Re: Tech writers and cookbooks

Subject: Re: Tech writers and cookbooks
From: "Chuck Martin" <twriter -at- sonic -dot- net>
To: "TECHWR-L" <techwr-l -at- lists -dot- raycomm -dot- com>
Date: Tue, 30 Jan 2001 12:27:27 -0800

"Steve Shepard" <STEVES -at- YARDI -dot- com> wrote in message news:89225 -at- techwr-l -dot- -dot- -dot-
> I'm a tech writer and I cook a lot. You would think a recipe in a cookbook
> and writing, say, software documentation would have some similarities.
> just as there is a fair amount of bad technical writing, cookbook recipes
> seem to be even worse.

> For example, beginning with a list of ingredients is great, but often they
> aren't in any order that makes sense. And if the prep and cooking
> instructions are numbered, they usually include several steps, not one at
> time. When the instructions are in prose, I find I often have to read the
> paragraph two or three times to figure out what I am actually supposed to
> do. And when I am told "do this, but not that" I am never told "why"
> it in a plastic or ceramic bowl, not glass).
> From the point of view of a tech writer, what would be a better way to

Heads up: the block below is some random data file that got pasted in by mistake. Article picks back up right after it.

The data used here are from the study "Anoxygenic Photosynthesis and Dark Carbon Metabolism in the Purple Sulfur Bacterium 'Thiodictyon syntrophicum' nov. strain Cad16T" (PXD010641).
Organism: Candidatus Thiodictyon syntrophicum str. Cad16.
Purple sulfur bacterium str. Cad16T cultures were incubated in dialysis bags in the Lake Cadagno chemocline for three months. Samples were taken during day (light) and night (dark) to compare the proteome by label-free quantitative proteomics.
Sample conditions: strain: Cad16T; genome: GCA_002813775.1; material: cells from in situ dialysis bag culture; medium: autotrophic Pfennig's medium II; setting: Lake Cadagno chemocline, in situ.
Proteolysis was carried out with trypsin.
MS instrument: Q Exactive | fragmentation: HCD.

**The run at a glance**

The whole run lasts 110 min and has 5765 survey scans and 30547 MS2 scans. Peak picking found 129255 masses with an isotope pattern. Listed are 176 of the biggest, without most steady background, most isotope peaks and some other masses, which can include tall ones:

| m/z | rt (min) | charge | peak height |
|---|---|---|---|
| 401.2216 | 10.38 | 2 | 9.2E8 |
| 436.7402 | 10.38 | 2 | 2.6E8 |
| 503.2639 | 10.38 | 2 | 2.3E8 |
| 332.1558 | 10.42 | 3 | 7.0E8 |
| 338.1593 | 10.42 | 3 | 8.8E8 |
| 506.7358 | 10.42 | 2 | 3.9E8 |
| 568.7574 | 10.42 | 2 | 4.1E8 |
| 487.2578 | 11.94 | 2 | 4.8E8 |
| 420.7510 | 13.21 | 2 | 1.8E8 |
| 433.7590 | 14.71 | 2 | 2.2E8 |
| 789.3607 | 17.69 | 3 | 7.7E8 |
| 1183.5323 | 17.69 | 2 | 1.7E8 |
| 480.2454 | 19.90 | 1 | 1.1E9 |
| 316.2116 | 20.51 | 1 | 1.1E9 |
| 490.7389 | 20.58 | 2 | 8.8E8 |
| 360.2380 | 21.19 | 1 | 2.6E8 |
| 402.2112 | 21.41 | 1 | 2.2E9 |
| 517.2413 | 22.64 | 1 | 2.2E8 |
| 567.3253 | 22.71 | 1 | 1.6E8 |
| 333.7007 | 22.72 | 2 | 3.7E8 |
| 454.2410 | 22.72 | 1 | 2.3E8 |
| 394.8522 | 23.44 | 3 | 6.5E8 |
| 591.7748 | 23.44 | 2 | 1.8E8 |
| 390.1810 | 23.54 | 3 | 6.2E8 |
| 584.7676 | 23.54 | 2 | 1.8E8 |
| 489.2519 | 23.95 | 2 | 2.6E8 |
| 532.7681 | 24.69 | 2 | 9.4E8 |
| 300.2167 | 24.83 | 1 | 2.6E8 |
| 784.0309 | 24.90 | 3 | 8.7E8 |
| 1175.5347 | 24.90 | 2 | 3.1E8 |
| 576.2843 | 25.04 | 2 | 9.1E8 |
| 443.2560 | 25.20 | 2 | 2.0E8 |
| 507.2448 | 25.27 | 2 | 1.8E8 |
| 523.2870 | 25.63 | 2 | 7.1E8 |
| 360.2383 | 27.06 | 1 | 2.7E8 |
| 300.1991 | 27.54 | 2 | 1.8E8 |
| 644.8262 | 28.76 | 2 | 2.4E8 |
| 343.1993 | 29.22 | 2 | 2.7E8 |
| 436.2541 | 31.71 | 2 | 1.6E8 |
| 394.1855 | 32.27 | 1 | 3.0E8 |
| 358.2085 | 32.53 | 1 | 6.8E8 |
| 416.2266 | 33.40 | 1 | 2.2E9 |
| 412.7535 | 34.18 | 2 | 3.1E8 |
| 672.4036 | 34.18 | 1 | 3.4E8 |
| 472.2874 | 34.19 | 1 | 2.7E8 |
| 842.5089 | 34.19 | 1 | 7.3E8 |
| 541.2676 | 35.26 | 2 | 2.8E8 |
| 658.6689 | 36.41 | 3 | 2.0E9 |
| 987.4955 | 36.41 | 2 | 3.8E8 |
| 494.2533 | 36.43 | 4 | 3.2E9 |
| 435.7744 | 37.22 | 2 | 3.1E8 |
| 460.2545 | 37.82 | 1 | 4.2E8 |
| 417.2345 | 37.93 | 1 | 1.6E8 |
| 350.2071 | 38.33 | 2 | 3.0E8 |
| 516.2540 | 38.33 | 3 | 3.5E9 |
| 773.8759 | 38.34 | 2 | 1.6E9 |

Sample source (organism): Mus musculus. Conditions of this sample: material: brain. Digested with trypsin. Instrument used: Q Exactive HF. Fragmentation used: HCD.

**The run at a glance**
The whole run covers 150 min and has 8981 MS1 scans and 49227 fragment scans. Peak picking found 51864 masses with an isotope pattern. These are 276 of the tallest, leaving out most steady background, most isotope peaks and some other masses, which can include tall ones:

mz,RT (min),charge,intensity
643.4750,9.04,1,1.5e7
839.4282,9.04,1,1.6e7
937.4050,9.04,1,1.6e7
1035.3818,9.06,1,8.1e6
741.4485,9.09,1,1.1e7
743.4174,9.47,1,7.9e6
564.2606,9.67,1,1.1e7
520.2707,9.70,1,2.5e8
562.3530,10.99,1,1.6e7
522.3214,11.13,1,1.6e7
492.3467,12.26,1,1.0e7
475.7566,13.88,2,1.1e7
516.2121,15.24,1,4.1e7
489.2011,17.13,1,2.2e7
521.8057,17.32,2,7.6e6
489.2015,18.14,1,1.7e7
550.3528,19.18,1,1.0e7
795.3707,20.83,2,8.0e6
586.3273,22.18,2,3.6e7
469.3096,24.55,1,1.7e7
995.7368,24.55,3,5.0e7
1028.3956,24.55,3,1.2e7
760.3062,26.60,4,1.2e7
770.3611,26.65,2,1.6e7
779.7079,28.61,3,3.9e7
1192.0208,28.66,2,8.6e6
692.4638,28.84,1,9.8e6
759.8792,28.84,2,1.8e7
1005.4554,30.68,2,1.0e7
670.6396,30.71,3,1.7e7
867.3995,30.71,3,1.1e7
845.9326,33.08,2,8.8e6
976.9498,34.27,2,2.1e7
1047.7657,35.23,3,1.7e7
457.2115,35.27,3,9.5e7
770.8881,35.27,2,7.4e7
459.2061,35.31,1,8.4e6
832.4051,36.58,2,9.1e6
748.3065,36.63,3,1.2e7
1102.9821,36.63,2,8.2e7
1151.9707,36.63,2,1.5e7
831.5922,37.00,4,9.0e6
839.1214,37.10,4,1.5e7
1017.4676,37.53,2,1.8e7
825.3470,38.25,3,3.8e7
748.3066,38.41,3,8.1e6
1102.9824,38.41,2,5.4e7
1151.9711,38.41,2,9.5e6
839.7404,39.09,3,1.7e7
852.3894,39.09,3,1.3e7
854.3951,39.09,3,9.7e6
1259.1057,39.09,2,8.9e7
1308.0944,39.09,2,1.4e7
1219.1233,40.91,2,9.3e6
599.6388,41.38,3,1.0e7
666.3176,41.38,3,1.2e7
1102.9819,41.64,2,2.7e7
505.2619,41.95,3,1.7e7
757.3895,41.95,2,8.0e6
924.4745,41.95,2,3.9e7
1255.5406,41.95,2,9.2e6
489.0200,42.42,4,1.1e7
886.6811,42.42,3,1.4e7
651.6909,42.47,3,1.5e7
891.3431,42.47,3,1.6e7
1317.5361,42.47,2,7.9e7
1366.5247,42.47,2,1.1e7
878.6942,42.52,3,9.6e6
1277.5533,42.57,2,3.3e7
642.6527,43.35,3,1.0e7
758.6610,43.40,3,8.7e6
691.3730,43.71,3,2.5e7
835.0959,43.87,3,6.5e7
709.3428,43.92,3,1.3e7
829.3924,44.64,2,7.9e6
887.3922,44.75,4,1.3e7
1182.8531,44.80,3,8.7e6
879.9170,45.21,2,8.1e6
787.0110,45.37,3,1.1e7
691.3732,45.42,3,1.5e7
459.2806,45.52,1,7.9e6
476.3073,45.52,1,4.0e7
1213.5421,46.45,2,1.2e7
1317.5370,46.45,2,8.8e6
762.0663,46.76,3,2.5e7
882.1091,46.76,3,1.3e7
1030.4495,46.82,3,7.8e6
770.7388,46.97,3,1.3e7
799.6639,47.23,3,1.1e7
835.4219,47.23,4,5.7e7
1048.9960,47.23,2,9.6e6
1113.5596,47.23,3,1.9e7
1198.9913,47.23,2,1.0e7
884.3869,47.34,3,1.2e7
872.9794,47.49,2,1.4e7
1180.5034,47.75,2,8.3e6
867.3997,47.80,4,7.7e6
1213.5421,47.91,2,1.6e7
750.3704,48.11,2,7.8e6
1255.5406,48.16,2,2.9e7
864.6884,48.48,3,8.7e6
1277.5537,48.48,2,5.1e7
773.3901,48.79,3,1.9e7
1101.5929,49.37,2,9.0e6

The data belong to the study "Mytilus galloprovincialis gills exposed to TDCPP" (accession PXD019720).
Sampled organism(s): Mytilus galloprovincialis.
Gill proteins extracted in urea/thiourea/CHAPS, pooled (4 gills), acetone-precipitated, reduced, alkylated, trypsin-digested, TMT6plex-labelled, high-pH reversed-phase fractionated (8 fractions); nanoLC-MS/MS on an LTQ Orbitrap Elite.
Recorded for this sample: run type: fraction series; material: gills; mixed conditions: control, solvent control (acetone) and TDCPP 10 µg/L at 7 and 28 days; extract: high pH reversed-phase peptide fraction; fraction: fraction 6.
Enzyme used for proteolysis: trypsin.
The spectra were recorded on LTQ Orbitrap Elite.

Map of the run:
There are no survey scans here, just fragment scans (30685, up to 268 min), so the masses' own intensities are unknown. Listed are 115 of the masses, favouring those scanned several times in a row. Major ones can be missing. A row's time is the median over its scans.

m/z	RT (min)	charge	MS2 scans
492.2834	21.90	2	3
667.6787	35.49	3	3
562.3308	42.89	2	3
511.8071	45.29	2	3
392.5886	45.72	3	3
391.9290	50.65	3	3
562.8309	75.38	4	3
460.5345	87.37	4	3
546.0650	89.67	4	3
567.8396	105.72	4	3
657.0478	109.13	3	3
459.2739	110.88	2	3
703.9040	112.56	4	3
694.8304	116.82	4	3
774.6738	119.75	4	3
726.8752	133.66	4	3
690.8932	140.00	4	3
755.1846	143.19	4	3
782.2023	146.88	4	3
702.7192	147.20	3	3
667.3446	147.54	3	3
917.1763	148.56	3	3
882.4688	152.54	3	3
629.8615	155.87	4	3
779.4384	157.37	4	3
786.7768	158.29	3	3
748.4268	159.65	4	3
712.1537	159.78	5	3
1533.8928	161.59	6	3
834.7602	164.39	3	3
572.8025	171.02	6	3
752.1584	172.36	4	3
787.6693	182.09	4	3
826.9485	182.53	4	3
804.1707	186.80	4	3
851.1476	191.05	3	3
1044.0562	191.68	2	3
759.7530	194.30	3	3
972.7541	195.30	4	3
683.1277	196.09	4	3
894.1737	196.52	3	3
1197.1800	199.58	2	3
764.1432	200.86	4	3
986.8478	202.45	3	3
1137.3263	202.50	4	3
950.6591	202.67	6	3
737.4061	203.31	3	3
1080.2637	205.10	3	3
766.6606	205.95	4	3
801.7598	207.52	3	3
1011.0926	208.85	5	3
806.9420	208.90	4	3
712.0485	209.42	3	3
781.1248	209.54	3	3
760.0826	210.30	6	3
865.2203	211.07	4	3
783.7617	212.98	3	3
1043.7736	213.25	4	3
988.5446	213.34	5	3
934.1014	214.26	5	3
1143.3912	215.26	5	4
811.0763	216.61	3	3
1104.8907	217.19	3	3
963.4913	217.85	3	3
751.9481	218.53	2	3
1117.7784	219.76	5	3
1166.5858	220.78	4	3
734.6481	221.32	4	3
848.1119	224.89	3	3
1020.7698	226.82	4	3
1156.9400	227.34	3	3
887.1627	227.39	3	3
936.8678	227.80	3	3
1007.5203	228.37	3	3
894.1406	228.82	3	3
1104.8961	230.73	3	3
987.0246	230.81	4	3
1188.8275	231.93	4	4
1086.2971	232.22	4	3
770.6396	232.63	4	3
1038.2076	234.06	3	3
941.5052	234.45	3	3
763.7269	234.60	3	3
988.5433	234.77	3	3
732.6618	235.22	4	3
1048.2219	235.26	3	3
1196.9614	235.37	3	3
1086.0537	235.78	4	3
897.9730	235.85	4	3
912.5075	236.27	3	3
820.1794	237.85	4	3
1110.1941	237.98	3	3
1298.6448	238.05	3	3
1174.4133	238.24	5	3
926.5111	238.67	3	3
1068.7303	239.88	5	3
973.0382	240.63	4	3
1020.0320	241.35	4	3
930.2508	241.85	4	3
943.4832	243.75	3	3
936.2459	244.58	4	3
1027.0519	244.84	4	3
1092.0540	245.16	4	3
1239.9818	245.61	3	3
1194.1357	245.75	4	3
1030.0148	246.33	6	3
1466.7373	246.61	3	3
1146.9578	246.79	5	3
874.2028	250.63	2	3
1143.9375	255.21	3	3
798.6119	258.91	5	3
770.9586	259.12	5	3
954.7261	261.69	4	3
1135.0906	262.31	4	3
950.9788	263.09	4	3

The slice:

> present this kind of information.
> I am looking for ideas as I document (surprise) my recipes and I don't
> to fall into the same trap.

Like with any documentation, you need to focus on your user's goals. In this
case, it seems that the user is you.

Your ultimate goal is, of course, to finish the project (dish), and (as a
sub-goal) to do so with a minimum abount of effort to decipher the
information you need to reach that goal. You've identified several prtoblems
you;ve seen with a number of information designs, and it seems to me that
your solution is to resolve those problems:

- Present a list of ingredients in the order that they will be used.
- Describe one task per step.
- Add conceptual information to each step.

Illustrations can often help too.

When you focus on the user's goals, and not the tasks that the user will be
doing to get to the goal, the tasks themselves usually become much clearer.

"[Programmers] cannot successfully be asked to design for users
because...inevitably, they will make judgments based on the
difficulty of coding and not on the user's real needs."
- Alan Cooper
"About Face: The Essentials of User Interface Design"

Chuck Martin
twriter "at" sonic "dot" net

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